"Public Health has recommended New Brunswickers take steps to reduce their risks of contracting respiratory illnesses, such as making sure they stay up-to-date on their COVID-19 and influenza vaccines," the Department of Health spokesperson said Friday.
"They should also consider limiting the number of contacts they have, wearing masks when visiting crowded, public indoor places, staying home when they're sick, covering their nose and mouth when they cough or sneeze, and washing their hands regularly — particularly before touching common surfaces," he added.
Low booster rates, no protections for those at high-risk
Moriarty said the country is seeing higher hospitalization and death rates for every infection than it has since December 2021 to February 2022.
She believes that's partly because many people have not received their additional COVID-19 vaccine booster doses.
In addition, she contends it's becoming "almost impossible" for people who are higher risk to perform essential daily life activities, such as going to the doctor, pharmacy or grocery store, without being exposed because so few people are masking and no other preventive measures are in place.
Younger people or lower-risk people "may not be seeing this as a serious infection, but for people who are higher risk, it very much still is," she said.
The national average for COVID deaths is currently 8.2 times higher than the moderate risk period, around early June 2021, said Moriarty.
New Brunswick ranks fourth, at around 10.6, she said. Manitoba is the highest in the country, at 16 times higher than the moderate risk period.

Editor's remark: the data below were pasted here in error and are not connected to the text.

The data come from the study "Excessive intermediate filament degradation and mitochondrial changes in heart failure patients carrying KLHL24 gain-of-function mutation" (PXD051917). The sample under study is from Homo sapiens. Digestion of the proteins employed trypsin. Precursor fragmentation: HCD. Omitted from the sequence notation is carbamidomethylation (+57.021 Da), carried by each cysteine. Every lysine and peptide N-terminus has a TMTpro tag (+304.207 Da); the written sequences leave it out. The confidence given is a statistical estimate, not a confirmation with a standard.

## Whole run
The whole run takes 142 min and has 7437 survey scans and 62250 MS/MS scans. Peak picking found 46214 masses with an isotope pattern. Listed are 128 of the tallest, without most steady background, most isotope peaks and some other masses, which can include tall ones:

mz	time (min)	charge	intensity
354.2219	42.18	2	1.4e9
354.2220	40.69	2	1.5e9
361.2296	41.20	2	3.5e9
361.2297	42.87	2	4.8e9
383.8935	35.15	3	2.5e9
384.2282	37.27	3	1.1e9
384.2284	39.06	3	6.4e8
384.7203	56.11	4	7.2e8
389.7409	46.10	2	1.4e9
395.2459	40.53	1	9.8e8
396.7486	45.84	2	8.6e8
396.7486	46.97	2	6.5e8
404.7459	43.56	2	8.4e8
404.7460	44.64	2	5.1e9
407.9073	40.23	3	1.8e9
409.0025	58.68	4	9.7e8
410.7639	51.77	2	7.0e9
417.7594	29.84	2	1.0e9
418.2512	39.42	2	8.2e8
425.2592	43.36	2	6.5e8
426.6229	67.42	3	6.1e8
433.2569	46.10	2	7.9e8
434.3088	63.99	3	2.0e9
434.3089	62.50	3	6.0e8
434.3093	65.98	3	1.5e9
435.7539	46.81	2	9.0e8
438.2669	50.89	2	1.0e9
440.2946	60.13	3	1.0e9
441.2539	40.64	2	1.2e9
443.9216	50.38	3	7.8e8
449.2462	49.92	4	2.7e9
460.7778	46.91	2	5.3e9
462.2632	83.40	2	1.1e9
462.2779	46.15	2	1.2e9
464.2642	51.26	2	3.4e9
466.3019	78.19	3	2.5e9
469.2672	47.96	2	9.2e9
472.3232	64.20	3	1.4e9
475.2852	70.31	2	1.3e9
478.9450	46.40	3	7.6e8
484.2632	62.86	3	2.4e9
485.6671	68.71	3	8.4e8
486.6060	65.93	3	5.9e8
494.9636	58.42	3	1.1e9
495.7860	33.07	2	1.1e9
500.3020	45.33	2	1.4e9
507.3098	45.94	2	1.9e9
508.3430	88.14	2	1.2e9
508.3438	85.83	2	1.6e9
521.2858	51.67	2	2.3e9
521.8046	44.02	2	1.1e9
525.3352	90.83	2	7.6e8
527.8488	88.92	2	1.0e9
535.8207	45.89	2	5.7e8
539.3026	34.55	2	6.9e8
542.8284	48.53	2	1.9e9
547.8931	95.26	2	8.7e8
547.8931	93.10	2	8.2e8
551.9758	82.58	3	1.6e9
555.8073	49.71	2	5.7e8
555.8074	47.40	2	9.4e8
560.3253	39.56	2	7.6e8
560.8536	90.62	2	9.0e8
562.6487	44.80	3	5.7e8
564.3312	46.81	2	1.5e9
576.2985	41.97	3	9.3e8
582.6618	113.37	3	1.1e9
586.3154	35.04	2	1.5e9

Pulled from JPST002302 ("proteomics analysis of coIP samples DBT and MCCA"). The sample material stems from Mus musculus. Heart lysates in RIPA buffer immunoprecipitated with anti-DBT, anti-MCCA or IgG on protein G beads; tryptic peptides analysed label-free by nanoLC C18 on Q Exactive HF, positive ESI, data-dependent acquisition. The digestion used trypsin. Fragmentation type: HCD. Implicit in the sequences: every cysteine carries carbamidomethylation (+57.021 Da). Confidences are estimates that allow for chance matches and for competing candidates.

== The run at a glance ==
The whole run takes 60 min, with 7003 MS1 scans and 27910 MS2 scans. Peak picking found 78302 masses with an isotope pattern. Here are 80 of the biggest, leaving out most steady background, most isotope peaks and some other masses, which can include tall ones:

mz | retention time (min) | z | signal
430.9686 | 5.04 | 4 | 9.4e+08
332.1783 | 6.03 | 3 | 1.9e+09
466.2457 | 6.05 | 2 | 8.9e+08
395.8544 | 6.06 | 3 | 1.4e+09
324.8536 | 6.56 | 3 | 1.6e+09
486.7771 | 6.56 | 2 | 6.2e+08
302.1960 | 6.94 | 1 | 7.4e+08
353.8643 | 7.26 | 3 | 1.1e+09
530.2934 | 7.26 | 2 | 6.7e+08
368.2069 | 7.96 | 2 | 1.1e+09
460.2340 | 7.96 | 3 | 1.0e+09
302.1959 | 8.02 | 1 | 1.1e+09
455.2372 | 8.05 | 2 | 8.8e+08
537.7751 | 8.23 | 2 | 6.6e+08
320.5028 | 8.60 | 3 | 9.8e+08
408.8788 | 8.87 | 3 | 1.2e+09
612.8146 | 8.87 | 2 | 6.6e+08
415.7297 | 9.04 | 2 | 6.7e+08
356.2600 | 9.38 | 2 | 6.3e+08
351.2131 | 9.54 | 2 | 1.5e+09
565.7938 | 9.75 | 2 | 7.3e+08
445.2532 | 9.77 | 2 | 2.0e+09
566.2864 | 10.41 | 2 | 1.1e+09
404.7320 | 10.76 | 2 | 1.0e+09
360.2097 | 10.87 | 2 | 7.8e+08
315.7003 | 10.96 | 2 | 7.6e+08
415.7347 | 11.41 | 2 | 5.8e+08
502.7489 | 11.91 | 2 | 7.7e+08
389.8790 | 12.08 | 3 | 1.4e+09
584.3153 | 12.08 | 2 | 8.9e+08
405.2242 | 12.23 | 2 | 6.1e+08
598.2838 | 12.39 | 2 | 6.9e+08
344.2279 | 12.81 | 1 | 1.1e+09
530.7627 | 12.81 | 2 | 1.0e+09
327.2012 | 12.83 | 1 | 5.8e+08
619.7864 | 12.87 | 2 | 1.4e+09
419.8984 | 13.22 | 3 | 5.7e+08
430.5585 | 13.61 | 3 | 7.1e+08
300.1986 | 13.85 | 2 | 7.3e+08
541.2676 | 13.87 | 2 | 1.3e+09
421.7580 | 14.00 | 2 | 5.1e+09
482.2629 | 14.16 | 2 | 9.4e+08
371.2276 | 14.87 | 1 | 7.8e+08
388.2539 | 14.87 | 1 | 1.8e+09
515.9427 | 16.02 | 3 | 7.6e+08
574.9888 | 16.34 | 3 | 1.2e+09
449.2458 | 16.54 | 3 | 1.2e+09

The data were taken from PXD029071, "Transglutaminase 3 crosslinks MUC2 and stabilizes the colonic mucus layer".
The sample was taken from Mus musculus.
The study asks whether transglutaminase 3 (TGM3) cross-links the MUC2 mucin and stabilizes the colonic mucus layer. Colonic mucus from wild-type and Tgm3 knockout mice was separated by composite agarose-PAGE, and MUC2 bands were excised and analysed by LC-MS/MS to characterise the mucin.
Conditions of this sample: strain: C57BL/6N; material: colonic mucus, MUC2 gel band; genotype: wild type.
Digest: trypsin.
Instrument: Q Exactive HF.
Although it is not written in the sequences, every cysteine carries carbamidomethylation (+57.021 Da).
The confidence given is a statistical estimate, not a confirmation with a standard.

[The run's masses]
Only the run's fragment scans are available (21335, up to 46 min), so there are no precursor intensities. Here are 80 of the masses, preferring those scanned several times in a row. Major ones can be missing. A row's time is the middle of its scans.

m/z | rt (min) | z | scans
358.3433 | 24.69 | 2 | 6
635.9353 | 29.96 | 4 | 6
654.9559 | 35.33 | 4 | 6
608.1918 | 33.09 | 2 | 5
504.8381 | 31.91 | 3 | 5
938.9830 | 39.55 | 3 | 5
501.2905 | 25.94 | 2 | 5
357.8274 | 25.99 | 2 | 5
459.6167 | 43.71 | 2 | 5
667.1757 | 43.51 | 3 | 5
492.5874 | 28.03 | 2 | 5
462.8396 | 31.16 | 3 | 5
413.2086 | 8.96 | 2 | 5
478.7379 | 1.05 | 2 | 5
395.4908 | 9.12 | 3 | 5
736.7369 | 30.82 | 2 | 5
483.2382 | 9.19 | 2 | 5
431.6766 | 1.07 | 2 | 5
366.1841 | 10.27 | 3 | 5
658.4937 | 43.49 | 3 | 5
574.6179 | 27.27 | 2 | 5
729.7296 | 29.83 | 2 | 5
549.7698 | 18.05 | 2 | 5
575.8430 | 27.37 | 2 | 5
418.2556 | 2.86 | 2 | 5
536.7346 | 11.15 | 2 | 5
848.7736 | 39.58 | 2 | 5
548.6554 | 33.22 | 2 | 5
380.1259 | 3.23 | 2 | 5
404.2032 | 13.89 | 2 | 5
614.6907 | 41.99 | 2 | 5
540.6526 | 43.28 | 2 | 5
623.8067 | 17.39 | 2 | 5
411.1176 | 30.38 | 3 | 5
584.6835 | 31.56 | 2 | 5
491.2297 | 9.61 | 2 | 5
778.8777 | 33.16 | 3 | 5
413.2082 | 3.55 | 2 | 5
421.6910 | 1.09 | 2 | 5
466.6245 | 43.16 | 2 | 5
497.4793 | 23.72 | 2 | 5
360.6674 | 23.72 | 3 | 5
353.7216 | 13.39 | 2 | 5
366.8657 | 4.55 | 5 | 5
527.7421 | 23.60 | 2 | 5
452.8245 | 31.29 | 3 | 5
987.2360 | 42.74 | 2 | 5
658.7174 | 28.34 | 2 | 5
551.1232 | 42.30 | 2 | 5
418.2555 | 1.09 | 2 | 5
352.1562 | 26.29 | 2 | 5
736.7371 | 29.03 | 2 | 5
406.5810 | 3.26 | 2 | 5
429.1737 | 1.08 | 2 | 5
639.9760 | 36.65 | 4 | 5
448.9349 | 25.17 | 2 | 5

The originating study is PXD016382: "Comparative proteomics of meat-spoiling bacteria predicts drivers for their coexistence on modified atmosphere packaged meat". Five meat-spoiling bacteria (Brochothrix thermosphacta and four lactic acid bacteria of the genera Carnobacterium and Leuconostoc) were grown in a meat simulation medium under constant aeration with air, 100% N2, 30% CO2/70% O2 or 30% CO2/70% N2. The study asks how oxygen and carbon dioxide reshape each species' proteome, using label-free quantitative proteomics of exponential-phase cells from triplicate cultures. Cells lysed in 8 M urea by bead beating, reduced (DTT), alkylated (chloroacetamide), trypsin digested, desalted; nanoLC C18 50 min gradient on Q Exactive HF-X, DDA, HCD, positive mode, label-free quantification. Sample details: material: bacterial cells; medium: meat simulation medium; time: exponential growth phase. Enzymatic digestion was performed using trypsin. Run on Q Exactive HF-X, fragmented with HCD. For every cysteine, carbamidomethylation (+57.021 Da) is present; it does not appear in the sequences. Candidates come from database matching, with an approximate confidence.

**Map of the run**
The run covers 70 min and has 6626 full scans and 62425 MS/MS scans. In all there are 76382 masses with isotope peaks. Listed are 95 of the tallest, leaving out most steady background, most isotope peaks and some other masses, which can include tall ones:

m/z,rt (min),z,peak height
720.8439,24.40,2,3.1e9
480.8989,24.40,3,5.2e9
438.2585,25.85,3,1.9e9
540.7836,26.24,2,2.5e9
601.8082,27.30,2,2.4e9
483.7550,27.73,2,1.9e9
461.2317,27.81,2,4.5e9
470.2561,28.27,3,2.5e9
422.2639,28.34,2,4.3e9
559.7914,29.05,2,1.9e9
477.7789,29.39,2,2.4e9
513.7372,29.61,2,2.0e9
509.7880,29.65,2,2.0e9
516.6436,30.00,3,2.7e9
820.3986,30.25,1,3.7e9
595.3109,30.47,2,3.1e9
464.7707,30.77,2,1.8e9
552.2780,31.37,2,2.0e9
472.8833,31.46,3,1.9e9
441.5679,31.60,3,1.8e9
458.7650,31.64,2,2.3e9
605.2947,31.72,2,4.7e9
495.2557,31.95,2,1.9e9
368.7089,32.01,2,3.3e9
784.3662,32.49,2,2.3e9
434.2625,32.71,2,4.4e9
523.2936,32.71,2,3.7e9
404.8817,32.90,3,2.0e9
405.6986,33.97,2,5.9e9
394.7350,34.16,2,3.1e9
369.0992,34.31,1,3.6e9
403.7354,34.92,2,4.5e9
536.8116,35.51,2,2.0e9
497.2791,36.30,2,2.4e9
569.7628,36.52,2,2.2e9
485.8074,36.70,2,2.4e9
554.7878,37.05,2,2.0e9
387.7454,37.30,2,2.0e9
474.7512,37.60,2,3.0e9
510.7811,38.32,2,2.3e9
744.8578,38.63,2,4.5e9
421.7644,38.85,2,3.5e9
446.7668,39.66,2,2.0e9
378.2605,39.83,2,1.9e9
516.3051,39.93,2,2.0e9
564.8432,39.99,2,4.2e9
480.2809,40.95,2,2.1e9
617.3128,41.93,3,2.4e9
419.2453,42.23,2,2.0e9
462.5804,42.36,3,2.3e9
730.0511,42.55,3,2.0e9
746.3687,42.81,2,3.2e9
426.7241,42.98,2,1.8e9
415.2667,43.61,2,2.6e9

For COVID hospitalizations and ICU admissions, New Brunswick ranks third in Canada at 8.1 times higher than during the moderate risk period. P.E.I. is highest at 13 times higher than during the moderate risk period. The national average is 7.4.
New Brunswick's estimated COVID infection rate of one in every 47 people is also better than the national average of one in every 38 people. But it's more than double Nova Scotia's second-lowest score of an estimated one in every 110 people. Manitoba is lowest at an estimated one in 120, while Ontario is highest at an estimated one in 34.
Is new Omicron subvariant XBB.1.5 a factor?
Moriarty thinks New Brunswick's high infection rate could be partly because it borders the northeastern United States, where a new Omicron subvariant is spreading quickly.
The Centers for Disease Control and Prevention has projected XBB.1.5 will soon represent about 40 per cent of confirmed U.S. cases. That's double from the previous week and up from just 1.3 per cent of new cases a month ago.
"It's possible that New Brunswick might be one of the early provinces in Canada to be going through this," Moriarty said.
Earlier this week, the Department of Health told CBC no cases of XBB.1.5 had been detected in New Brunswick yet, but Moriarty suggested there could be a holiday lag in sequencing data.
"There's a good likelihood at this point that we have a fair bit of the variant in eastern and central provinces that we just haven't detected it yet," Moriarty said.
"We don't know how big a wave [XBB.1.5] will be, but there will certainly be a wave, and it will certainly reach higher risk people, unless they understand they really need to be careful right now, and people who are in contact with them need to be careful, and that all of us can help reduce the [risk] … by wearing masks and trying to avoid non-essential indoor activities with other people while we wait to see what's happening."